Ethereal art pop duo Let’s Eat Grandma (Norvician lifelong besties Rosa Walton and Jenny Hollingworth) quickly gained a following with their infectious and delightfully strange 2016 debut. I’m All Ears, the band’s second LP, isn’t a jarringly dramatic shift, but it’s enough of an inventive and well-focused pivot to demonstrate that the English teens wholly deserve to be seen as serious contenders in their field.
Despite their whimsical grammar joke of a band name, they are far from a novelty act, and with their latest album, Let’s Eat Grandma successfully avoid the sophomore slump, balancing bubblegum pop and angsty guitar rock in order to craft some of the year’s most indelible tunes.
From the industrial, cinematic opening track – “Whitewater,” a brilliant instrumental marriage of synths and strings – the newfound tonal shift is firmly established, letting the listener know that they are in for a much weightier enterprise than 2016’s I, Gemini. Walton and Hollingworth clearly spent the last two years cultivating a focused artistic vision, as is cemented on the abrasive banger “Hot Pink.” Co-produced by SOPHIE and Faris Badwan, the track’s oily, polished production makes for a bubbly pop song that takes biting jabs at constrictive gender expectations. It feels like watching the future of synth music unfurl in real time.
The album also finds strength in its tender moments (“Falling Into Me,” “Ava,” “It’s Not Just Me”), many of which are not unlike early Chvrches album tracks in their silky resonance. As Let’s Eat Grandma turn down the tempo and strip away some of the intoxicating layers of sound, they are successfully able to truly showcase the airtight melodies and wise-beyond-their-years analytical lyrics hidden underneath. Throughout these sonic twists and turns, I’m All Ears maintains its undeniably distinct personality, booming with equal parts grace and confidence.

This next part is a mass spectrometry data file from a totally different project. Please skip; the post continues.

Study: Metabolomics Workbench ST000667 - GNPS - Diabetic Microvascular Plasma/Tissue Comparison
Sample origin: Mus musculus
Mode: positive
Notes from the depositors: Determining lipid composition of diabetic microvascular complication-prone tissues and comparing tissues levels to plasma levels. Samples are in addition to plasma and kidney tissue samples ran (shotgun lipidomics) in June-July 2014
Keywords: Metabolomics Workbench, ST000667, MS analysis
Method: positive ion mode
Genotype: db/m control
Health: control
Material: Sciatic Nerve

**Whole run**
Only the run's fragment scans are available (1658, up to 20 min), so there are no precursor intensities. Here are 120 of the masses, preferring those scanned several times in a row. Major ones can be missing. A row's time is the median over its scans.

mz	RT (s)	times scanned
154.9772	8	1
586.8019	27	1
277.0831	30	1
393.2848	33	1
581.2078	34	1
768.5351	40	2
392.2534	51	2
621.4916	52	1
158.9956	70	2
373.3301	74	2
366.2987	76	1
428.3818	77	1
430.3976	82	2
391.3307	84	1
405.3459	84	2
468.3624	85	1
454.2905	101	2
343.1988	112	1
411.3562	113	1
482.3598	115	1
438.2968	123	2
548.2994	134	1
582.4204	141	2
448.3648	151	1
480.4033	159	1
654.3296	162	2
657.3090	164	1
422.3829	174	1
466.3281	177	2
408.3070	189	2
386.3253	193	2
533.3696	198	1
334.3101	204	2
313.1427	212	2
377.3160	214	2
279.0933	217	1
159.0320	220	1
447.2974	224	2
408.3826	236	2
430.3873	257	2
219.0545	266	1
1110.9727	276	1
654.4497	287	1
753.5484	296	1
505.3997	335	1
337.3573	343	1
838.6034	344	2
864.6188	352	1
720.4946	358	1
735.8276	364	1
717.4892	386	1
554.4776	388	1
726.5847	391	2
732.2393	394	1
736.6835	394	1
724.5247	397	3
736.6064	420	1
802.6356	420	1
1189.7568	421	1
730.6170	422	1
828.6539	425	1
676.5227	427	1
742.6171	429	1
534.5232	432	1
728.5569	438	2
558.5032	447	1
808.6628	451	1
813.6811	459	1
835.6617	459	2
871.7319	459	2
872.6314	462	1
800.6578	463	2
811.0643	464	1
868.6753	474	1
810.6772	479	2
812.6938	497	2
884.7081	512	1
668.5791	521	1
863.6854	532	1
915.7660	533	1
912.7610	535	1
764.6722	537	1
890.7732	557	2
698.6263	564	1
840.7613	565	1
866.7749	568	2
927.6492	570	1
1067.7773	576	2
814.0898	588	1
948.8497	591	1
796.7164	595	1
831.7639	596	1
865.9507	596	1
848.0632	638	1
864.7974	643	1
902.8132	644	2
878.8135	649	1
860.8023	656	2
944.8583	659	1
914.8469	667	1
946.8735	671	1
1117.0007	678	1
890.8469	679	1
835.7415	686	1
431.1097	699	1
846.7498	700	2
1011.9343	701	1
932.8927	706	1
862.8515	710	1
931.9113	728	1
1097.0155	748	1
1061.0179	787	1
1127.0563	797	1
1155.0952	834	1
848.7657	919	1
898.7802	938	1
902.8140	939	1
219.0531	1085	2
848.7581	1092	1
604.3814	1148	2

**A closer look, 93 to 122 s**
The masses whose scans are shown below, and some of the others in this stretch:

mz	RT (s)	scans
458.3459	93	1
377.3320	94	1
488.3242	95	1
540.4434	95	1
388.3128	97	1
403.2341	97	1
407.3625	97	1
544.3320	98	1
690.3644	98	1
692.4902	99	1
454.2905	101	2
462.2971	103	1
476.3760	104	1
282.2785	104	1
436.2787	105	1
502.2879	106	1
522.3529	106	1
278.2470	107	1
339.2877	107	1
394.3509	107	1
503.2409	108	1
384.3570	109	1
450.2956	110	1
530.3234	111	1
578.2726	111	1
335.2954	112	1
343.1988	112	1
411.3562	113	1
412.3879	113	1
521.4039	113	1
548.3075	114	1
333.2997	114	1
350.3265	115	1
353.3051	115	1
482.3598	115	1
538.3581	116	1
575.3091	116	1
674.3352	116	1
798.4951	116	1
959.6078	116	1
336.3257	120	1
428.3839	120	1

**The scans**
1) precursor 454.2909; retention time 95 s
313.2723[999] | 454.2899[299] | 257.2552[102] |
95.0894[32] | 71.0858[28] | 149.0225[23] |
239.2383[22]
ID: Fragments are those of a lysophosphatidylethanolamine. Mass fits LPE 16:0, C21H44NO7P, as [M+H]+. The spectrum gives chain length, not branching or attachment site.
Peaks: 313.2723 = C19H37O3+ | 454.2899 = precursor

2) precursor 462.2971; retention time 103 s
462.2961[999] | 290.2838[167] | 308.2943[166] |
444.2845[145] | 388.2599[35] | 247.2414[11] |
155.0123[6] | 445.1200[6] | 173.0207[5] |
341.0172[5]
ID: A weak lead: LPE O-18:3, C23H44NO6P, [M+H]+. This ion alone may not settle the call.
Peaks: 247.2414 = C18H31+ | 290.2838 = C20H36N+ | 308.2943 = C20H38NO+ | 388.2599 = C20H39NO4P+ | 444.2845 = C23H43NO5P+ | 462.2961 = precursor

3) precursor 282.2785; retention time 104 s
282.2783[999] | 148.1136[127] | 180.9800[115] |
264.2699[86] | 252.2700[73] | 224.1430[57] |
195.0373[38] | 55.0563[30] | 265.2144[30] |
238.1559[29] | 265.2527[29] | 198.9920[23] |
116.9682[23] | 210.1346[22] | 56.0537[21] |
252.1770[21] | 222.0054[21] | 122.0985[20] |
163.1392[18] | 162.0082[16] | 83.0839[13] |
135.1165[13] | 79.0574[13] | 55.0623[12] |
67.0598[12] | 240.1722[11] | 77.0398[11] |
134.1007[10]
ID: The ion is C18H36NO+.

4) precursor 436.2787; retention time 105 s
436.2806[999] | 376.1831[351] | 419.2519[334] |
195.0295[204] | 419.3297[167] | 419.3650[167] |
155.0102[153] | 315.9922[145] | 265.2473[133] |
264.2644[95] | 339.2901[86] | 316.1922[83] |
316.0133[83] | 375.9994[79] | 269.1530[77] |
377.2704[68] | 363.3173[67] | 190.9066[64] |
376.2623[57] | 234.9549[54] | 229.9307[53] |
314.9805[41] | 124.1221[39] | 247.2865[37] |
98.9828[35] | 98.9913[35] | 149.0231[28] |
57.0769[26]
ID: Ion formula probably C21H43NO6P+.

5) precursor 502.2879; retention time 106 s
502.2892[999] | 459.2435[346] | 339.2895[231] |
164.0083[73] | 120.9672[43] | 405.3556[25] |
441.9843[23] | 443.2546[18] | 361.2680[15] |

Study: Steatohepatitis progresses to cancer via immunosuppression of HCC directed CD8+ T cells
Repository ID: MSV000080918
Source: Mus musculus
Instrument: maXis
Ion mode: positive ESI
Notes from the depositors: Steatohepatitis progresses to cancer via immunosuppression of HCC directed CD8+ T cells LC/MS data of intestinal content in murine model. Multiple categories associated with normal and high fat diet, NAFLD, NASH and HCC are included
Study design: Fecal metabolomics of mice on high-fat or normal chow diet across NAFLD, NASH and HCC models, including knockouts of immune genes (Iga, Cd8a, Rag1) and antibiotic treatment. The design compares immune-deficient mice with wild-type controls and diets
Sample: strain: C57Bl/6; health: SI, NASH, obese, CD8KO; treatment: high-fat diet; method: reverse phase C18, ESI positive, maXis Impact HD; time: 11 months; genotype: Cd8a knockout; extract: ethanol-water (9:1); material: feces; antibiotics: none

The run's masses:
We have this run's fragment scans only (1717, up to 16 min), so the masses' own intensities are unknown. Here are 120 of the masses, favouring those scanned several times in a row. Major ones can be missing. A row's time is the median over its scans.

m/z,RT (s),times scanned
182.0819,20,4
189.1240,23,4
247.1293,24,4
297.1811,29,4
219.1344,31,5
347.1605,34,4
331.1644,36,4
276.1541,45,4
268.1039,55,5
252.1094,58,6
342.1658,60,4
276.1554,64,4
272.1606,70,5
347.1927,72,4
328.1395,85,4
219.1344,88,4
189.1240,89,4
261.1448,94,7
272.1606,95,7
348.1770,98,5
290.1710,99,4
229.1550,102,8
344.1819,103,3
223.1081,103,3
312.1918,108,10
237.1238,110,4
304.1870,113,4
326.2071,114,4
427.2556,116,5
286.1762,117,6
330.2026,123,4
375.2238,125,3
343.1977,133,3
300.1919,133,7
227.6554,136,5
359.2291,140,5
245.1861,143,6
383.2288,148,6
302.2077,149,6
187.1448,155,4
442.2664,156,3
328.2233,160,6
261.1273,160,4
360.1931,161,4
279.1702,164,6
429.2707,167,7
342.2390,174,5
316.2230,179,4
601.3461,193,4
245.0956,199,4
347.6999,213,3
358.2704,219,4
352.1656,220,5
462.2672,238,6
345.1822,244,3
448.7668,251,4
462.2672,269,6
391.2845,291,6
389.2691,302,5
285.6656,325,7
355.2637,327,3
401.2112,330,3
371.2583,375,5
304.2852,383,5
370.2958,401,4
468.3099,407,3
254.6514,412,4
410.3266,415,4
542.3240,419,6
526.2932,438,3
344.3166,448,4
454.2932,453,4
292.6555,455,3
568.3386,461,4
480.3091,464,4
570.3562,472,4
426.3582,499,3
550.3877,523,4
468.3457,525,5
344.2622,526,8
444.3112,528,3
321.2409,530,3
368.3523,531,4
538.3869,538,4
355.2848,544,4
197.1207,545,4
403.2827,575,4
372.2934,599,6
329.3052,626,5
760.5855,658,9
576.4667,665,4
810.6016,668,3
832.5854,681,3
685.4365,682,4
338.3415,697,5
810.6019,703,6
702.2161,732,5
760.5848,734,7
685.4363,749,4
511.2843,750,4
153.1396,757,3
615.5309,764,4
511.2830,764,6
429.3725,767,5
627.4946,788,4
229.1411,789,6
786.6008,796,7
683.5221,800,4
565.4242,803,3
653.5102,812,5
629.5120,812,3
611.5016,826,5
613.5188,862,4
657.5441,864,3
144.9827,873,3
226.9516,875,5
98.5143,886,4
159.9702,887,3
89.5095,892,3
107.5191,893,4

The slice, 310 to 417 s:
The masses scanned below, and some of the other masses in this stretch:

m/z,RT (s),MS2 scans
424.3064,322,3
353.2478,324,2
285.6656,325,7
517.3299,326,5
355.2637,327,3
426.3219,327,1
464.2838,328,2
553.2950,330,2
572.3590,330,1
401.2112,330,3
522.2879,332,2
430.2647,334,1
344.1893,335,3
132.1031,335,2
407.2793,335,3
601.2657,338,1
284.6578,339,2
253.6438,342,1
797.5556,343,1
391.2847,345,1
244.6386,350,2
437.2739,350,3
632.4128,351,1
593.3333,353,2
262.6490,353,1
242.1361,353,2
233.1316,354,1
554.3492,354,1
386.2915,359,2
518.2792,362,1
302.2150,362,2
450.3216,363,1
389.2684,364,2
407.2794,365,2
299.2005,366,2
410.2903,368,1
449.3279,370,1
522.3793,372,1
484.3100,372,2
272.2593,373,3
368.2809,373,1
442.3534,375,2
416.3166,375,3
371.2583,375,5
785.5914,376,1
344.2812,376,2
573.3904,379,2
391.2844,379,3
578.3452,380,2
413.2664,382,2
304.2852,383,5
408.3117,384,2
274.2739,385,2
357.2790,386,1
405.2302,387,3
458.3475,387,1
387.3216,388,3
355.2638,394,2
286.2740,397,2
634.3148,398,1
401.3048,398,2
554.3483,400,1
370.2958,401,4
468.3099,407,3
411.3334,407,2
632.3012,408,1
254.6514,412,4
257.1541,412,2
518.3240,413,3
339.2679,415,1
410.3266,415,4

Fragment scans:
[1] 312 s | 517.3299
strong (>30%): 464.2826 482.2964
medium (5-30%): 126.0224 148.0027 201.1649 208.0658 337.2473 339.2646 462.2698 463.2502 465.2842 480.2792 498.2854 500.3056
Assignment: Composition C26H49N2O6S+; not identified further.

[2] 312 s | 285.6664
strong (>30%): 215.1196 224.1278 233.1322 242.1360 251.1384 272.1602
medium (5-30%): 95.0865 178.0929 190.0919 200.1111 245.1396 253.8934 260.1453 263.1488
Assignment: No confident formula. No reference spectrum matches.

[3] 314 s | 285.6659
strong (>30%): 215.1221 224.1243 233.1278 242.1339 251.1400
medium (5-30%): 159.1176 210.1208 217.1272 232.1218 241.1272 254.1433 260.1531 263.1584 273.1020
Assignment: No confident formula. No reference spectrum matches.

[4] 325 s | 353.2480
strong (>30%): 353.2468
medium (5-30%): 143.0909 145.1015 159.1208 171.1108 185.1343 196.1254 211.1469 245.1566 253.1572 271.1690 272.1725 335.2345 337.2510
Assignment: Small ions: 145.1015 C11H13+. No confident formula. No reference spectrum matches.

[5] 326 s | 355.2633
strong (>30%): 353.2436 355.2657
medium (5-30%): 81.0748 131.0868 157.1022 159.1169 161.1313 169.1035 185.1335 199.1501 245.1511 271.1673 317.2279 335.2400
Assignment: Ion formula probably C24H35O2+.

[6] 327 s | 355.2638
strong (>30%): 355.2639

Rather than coast on the goodwill of their debut, the determined duo continue to strive toward breaking new creative ground, as is on full display on expansive, sprawling tracks like “Cool & Collected” and “Donnie Darko.” A true credit to their efforts, Walton and Hollingworth are more than capable of using lengthy runtimes to explore their stunning aesthetic ambitions without ever feeling showy or off-putting. But for safe measure, they aren’t afraid of counterbalancing an eleven minute prog track with a thirty second breather, in the form of atmospheric palate cleanser “Missed Call (1).”
An album – particularly one so early in a fledgling artist’s career – with as many varied goals for itself as I’m All Ears shouldn’t be able to nurture an organic flow, but Let’s Eat Grandma continue to display the maturity necessary to capitalize on these interlocking pieces, creating a work that is eclectic without coming off as disjointed. A refreshingly enthusiastic endeavor, the record is precisely the call to arms indie pop needs right now. It’s not inconceivable to foresee Let’s Eat Grandma snowballing into one of the genre’s most enchanting secret weapons.